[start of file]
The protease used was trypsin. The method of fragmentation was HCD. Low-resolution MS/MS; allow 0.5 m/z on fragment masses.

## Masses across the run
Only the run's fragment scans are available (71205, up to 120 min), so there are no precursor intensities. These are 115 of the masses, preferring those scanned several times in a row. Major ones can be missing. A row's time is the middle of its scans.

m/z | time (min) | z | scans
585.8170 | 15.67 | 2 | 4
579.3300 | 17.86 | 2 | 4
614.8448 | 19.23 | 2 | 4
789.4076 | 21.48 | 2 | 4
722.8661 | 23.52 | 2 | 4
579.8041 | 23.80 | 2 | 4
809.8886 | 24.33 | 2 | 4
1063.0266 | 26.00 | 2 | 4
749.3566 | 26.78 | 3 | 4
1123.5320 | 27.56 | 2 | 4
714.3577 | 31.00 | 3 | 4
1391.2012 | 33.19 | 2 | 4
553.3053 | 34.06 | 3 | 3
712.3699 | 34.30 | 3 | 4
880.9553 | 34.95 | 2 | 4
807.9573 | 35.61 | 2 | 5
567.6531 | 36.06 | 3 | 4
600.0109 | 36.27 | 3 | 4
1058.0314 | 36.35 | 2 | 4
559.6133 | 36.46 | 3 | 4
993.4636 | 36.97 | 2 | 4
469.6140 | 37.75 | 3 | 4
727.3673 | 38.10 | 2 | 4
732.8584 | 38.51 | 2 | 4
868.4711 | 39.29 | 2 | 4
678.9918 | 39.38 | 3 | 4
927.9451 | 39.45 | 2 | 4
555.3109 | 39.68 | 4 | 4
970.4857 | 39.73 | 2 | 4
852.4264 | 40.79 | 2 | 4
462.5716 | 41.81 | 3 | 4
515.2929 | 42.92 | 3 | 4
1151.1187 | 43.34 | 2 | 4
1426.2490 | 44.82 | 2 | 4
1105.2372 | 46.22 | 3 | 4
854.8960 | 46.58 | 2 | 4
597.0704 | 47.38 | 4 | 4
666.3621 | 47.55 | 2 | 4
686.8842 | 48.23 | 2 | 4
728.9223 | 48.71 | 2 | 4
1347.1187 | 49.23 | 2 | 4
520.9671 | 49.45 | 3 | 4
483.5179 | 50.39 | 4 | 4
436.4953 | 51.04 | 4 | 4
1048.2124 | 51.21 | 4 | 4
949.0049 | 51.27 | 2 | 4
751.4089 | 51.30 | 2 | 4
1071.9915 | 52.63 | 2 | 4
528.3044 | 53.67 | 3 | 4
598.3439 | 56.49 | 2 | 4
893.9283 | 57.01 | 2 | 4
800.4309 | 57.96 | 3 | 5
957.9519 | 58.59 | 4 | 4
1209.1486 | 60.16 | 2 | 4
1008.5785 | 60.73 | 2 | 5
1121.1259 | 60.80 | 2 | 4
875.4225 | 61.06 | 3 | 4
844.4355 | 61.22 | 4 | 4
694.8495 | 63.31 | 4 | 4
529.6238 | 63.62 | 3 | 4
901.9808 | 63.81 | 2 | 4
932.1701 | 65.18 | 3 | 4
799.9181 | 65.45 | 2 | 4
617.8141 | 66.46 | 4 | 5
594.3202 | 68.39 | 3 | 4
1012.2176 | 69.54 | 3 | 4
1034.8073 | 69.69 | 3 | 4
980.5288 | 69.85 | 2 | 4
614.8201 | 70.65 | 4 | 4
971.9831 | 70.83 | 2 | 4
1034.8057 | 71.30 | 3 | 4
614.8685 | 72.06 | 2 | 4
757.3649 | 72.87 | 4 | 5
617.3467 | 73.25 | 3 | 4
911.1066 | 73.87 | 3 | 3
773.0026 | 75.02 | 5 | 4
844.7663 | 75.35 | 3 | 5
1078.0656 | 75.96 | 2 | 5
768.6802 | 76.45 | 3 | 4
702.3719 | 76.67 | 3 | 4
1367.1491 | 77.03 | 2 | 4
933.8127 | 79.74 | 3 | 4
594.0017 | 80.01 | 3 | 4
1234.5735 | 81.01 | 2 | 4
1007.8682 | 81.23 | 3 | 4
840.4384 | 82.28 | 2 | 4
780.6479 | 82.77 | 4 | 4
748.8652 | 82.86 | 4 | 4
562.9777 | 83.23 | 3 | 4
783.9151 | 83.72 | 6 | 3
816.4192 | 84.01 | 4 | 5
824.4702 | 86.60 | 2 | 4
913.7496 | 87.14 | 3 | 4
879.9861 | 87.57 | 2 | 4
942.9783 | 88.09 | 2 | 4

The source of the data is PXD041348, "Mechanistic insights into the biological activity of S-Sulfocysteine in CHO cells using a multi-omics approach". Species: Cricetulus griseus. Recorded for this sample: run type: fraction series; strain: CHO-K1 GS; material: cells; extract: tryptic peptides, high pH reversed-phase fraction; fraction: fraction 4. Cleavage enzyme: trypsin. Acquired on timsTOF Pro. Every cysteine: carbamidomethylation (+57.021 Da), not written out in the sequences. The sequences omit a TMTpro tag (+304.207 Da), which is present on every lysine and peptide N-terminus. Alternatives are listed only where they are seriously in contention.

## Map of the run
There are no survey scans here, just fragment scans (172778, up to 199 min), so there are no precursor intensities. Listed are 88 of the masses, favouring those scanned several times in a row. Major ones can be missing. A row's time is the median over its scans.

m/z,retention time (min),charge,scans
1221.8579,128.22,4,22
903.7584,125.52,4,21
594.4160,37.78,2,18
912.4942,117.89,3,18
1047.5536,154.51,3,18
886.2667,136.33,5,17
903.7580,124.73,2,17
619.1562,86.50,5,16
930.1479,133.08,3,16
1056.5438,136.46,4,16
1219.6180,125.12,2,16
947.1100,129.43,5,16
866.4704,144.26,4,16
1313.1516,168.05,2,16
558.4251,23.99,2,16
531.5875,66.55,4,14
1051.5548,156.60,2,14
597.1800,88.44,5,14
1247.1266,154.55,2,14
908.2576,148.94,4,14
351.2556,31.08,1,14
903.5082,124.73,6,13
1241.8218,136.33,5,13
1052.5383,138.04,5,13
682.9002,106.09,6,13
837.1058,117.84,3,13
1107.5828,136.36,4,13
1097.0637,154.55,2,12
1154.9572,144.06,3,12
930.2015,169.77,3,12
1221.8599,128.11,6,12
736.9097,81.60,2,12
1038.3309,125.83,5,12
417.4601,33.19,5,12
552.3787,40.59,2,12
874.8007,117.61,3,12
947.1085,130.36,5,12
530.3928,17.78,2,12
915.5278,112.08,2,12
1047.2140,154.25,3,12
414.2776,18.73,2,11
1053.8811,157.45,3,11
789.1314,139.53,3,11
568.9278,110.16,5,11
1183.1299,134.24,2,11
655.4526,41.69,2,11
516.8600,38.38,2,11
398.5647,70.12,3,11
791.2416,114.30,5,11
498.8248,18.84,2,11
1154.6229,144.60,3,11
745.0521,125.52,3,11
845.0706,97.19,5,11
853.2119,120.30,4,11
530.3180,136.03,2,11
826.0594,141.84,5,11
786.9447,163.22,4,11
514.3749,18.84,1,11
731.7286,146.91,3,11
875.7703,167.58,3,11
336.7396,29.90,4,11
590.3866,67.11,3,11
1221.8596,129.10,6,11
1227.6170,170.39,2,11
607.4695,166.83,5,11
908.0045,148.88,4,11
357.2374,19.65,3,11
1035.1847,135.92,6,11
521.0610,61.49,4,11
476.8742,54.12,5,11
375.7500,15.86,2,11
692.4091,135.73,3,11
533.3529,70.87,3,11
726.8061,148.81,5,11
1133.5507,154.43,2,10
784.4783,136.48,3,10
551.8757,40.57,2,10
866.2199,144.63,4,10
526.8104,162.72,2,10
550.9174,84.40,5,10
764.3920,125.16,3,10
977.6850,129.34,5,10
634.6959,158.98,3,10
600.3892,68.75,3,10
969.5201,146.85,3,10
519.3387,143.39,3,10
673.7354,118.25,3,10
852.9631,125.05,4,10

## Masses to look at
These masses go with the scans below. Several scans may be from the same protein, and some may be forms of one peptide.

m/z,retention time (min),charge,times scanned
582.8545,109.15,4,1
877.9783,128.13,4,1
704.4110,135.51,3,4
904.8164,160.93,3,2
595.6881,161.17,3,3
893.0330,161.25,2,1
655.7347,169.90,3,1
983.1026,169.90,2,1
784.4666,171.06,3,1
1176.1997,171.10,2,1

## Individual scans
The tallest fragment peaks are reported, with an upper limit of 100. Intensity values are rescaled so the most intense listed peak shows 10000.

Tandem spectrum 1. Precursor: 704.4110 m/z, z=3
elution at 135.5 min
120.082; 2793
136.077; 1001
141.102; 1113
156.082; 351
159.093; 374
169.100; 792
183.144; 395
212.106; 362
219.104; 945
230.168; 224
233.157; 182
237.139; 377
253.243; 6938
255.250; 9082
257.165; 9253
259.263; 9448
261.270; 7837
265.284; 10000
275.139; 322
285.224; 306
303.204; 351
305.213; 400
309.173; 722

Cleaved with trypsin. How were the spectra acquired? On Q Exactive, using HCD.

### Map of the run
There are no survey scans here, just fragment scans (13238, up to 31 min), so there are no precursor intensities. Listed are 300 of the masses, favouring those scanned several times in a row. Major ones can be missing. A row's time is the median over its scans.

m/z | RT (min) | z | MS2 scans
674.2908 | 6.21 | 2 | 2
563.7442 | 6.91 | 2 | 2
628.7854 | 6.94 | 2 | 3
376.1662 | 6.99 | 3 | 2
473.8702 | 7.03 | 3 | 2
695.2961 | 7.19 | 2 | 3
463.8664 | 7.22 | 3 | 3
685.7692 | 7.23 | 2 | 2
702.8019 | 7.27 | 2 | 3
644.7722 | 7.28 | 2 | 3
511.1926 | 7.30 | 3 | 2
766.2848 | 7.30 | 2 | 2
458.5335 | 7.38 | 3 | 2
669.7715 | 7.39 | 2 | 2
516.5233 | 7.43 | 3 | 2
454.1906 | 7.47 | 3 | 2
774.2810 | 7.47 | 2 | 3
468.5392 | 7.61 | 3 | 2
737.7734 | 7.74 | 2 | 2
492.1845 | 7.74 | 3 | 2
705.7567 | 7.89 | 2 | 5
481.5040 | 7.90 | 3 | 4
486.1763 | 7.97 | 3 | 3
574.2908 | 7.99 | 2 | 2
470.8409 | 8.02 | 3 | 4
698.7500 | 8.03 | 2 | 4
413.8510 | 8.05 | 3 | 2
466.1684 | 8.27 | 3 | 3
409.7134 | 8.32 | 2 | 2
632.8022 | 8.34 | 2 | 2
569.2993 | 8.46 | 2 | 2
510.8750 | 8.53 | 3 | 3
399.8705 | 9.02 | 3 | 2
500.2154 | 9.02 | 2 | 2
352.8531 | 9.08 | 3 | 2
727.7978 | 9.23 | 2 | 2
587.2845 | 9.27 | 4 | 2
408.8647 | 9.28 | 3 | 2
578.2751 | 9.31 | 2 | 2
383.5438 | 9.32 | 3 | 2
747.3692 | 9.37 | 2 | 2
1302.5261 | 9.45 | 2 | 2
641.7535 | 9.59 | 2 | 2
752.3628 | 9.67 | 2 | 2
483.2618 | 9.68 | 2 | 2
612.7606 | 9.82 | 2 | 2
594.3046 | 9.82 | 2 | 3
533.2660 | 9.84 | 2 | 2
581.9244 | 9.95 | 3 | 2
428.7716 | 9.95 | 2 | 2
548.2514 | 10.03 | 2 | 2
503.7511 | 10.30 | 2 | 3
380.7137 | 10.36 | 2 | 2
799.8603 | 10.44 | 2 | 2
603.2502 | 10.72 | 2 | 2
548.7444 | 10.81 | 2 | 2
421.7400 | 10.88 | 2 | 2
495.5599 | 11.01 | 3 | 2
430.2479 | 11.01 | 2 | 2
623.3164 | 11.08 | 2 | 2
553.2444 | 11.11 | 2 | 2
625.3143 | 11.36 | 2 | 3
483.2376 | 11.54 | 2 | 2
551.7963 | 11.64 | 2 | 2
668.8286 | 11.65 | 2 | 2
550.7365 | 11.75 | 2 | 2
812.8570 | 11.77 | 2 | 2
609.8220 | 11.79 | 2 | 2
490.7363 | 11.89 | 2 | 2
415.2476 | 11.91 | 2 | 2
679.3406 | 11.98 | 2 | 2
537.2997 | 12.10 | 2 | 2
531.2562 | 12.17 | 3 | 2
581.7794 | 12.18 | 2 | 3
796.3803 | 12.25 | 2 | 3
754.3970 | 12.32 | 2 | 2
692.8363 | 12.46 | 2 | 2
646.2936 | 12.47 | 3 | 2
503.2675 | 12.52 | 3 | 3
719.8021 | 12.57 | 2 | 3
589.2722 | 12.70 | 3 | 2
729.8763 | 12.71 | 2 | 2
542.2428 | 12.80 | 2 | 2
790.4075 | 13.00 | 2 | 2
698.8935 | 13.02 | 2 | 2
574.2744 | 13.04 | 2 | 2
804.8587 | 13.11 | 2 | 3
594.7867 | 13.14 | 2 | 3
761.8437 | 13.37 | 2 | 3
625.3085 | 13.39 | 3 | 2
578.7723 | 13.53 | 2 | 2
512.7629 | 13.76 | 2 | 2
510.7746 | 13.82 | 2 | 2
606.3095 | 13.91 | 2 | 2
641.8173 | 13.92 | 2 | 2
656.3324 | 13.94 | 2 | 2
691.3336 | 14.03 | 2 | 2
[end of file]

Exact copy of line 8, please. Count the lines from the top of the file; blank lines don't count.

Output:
789.4076 | 21.48 | 2 | 4